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Rejection etiquette from editors

Discussion in 'Journalism topics only' started by STLwriter, Feb 1, 2013.

  1. STLwriter

    STLwriter Member

    I've been thinking about this a lot lately. Do editors owe it to applicants to give them some sort of response after they apply for a job?

    In other words, if an editor knows they aren't going to hire someone, do they owe it to the applicant to at least say, "thanks for applying, but you're not our guy"? The reason I ask is because I've applied for several jobs and not gotten any response from editors, sometimes even after multiple follow-ups.

    I fully understand that some jobs can have hundreds of applicants and it might be overwhelming to respond to everyone. On the other hand, it's frustrating to take time and effort to put together an application and have former bosses/colleagues write thoughtful cover letters that garner no response.

    Just curious what the consensus on this is. Is it really too much to ask for an editor to acknowledge your application and simply say you aren't the person they want to hire?
  2. CD Boogie

    CD Boogie Well-Known Member

    Yes. It's kind of like dating. If they don't get back to you, it's nothing personal (or maybe it is) but they're not interested.

    And you have former bosses/colleagues write cover letters on your behalf? That's an interesting tack. In my experience, if people want references they'll ask for them AFTER you've interviewed.

    At any rate, yeah, editors don't have time to say thanks but no thanks anymore than they have time to respond to every PR pitch they receive. It's not personal. It's just how it is.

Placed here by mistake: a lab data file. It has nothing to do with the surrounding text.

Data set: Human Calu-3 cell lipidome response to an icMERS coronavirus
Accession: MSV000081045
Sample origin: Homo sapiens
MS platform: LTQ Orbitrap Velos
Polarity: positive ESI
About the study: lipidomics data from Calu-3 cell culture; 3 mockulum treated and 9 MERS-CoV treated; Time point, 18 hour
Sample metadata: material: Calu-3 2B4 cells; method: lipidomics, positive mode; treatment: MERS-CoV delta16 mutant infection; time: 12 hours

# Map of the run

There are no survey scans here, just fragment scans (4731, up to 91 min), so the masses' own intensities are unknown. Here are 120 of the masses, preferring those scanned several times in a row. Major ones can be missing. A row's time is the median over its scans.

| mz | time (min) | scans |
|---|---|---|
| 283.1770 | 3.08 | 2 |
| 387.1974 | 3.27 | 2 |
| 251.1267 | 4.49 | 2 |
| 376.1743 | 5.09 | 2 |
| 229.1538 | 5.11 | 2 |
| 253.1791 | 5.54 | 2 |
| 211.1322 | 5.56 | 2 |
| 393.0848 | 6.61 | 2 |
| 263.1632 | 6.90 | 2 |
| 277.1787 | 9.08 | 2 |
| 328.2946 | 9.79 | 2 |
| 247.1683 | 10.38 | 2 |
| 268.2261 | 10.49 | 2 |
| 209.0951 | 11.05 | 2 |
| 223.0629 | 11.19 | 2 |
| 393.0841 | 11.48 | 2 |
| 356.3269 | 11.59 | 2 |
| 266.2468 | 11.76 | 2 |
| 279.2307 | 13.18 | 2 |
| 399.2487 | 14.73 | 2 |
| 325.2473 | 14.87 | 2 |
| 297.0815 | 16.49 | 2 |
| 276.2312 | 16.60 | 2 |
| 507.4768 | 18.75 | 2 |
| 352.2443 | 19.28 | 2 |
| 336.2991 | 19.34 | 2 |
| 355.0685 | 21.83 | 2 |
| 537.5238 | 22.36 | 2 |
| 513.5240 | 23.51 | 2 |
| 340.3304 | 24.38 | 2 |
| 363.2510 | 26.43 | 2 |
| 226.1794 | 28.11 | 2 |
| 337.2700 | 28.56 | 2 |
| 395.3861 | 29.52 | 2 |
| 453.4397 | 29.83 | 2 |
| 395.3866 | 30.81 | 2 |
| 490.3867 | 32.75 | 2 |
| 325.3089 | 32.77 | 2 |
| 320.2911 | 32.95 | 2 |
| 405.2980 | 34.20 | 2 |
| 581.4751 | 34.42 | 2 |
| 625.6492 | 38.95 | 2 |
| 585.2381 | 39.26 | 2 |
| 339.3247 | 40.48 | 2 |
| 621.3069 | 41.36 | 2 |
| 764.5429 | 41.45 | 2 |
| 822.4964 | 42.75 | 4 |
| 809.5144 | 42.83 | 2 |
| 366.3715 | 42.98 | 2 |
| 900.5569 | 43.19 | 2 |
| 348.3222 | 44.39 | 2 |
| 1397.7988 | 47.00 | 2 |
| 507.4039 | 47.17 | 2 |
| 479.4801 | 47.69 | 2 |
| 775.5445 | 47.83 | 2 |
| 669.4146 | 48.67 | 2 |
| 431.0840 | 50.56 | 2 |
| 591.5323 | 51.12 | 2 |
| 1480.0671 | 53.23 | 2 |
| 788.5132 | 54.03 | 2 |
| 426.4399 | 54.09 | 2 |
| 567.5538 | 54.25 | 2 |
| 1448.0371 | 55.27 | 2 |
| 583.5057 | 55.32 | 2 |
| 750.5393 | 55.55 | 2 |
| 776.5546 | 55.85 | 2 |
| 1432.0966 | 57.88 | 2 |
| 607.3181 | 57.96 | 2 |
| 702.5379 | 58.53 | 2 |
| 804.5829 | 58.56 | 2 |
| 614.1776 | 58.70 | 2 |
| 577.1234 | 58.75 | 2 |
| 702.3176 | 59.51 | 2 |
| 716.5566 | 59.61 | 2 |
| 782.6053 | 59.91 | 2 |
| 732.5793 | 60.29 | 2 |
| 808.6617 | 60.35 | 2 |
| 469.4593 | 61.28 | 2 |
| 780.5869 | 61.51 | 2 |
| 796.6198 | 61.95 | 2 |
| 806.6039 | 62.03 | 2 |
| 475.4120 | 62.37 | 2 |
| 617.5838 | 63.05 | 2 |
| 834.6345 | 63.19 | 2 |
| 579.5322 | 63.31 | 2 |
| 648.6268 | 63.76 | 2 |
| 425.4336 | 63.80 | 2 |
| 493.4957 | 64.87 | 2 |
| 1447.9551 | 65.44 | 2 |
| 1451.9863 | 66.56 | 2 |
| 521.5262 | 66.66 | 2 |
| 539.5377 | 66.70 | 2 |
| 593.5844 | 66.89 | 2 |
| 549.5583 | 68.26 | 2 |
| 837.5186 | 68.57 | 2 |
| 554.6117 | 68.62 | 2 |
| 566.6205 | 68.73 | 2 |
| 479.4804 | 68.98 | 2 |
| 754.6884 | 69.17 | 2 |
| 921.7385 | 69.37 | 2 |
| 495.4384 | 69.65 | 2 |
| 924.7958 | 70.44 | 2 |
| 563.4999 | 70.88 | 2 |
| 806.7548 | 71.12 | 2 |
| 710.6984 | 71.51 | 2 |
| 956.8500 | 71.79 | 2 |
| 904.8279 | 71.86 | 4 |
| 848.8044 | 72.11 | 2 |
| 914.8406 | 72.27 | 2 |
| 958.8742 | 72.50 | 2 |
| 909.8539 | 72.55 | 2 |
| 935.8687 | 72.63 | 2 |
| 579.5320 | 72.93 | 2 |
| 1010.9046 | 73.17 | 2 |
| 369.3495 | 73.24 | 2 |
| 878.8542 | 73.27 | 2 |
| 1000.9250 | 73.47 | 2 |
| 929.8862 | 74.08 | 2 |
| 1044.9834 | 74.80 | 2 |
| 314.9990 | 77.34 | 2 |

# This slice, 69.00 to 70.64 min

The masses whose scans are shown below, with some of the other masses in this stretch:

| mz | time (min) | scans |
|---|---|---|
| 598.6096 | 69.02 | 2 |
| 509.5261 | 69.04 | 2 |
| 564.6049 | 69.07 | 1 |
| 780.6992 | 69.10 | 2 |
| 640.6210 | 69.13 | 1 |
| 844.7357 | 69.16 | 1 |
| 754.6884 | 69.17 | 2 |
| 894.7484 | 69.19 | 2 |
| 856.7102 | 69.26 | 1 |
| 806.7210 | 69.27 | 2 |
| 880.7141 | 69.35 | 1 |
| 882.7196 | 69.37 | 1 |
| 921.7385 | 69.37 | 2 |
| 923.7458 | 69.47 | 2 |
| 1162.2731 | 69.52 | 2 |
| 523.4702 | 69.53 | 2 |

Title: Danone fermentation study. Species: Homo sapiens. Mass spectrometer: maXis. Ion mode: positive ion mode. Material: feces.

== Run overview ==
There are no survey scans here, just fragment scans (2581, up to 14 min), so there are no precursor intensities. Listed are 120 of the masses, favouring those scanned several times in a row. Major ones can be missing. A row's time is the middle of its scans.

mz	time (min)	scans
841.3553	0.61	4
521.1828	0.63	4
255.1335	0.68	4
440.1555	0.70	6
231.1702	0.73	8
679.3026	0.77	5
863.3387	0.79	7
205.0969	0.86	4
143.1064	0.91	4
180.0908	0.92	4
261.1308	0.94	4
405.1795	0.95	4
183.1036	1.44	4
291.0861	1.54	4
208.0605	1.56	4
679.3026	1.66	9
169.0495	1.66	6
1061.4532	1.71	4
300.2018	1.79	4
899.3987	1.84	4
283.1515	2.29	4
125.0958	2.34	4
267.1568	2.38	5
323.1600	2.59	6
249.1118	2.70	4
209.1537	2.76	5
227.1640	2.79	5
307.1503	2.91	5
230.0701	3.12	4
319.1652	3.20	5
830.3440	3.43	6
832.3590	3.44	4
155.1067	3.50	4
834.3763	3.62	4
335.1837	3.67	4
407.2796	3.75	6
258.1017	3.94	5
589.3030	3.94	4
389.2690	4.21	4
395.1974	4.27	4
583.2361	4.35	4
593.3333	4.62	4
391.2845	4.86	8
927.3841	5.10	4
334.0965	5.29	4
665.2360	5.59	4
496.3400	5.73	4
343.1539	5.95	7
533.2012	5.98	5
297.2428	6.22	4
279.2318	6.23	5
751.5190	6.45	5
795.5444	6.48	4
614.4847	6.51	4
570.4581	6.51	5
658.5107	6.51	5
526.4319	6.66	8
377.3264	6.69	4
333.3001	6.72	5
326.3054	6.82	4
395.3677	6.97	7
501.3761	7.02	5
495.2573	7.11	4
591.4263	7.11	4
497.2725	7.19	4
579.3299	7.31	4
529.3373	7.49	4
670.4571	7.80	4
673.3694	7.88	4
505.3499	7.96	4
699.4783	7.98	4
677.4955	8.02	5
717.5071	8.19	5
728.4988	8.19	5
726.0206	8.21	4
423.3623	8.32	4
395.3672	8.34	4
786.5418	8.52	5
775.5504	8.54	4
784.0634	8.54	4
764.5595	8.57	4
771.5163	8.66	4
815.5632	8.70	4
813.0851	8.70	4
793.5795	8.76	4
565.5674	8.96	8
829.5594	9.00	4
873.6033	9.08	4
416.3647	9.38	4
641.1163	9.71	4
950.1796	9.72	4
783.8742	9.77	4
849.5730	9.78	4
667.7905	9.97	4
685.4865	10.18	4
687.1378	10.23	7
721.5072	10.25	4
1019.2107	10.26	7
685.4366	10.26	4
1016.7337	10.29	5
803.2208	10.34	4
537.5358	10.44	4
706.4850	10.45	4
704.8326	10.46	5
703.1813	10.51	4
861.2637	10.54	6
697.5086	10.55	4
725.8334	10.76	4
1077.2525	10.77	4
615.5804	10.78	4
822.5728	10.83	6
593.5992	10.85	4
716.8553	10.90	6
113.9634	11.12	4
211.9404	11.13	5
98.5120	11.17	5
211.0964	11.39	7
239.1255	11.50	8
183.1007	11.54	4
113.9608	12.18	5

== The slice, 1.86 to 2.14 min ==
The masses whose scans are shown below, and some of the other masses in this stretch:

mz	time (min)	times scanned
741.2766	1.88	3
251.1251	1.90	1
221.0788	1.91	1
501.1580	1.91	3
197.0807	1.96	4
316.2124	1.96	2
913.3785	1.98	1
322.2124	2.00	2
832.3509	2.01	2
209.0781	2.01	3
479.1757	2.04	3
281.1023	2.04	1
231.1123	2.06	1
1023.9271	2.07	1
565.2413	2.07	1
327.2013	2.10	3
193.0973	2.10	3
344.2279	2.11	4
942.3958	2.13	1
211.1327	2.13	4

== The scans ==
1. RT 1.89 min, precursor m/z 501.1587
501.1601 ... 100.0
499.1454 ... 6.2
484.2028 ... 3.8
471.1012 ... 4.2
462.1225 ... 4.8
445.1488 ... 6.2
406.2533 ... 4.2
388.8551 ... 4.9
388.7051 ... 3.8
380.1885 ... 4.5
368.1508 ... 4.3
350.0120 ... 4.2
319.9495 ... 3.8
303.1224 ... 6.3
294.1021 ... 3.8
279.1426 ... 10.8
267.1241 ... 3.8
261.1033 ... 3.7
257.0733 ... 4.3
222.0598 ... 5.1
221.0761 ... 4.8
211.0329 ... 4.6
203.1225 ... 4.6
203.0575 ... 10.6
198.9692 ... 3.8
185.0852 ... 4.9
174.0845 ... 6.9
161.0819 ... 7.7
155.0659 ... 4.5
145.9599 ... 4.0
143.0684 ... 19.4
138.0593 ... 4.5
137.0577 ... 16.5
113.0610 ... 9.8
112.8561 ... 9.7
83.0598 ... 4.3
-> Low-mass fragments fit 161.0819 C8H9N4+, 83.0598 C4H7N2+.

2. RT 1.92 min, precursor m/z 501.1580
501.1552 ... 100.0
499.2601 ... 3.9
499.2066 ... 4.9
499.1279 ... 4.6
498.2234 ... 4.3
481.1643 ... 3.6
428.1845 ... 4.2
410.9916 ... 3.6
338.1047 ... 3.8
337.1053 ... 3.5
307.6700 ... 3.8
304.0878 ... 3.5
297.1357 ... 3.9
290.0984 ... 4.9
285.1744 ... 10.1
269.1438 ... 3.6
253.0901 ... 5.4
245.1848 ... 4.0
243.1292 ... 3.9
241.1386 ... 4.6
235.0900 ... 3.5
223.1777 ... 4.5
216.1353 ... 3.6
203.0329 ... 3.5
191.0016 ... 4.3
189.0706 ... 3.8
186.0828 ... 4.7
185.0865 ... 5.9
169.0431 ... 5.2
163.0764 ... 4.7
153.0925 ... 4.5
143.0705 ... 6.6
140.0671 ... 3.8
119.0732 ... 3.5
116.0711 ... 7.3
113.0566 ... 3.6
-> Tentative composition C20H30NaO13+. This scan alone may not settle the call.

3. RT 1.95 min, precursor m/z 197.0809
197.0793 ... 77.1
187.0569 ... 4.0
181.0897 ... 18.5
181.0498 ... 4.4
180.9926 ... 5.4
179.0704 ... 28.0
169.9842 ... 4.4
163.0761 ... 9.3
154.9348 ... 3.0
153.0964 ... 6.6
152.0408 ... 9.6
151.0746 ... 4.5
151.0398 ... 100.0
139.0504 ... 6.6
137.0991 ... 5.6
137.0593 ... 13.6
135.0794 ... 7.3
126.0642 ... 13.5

3. LongTimeListener

    LongTimeListener Well-Known Member

    Depending on the job, there might be 100 or more applicants. Can't see an editor having time to personalize rejections like that.
  4. KJIM

    KJIM Well-Known Member

    The absence of rejection letters is by no means limited to journalism.

    No, I don't think in most instances editors "owe" anything. It's nice to get a confirmation of an application received, but that's about I'd hope for these days.

    If an interview is given, I do think rejections should be sent, but only at that point.

    It takes a good bit of time (a friend has a communications position open: 300 applicants), and few people -- in any industry -- has that.

    And in some instances, the editor -- or eventual supervisor -- doesn't even see the resumes. They're vetted by HR first.

    And I, too, don't understand why a former employer would write a cover letter for an applicant.
  5. STLwriter

    STLwriter Member

    It was my supervisor for an internship who wrote a reference letter. I should have clarified. Hopefully that makes more sense.
  6. Tim Stephens

    Tim Stephens Member

    I've always tried to send a note if someone applied acknowledging receipt of clips. That's not always possible depending on many factors.

    Whenever someone was eliminated, I'd usually send a quick note. I will admit I am more likely to do this with people who applied via email than snail mail, but I try to respond to everyone.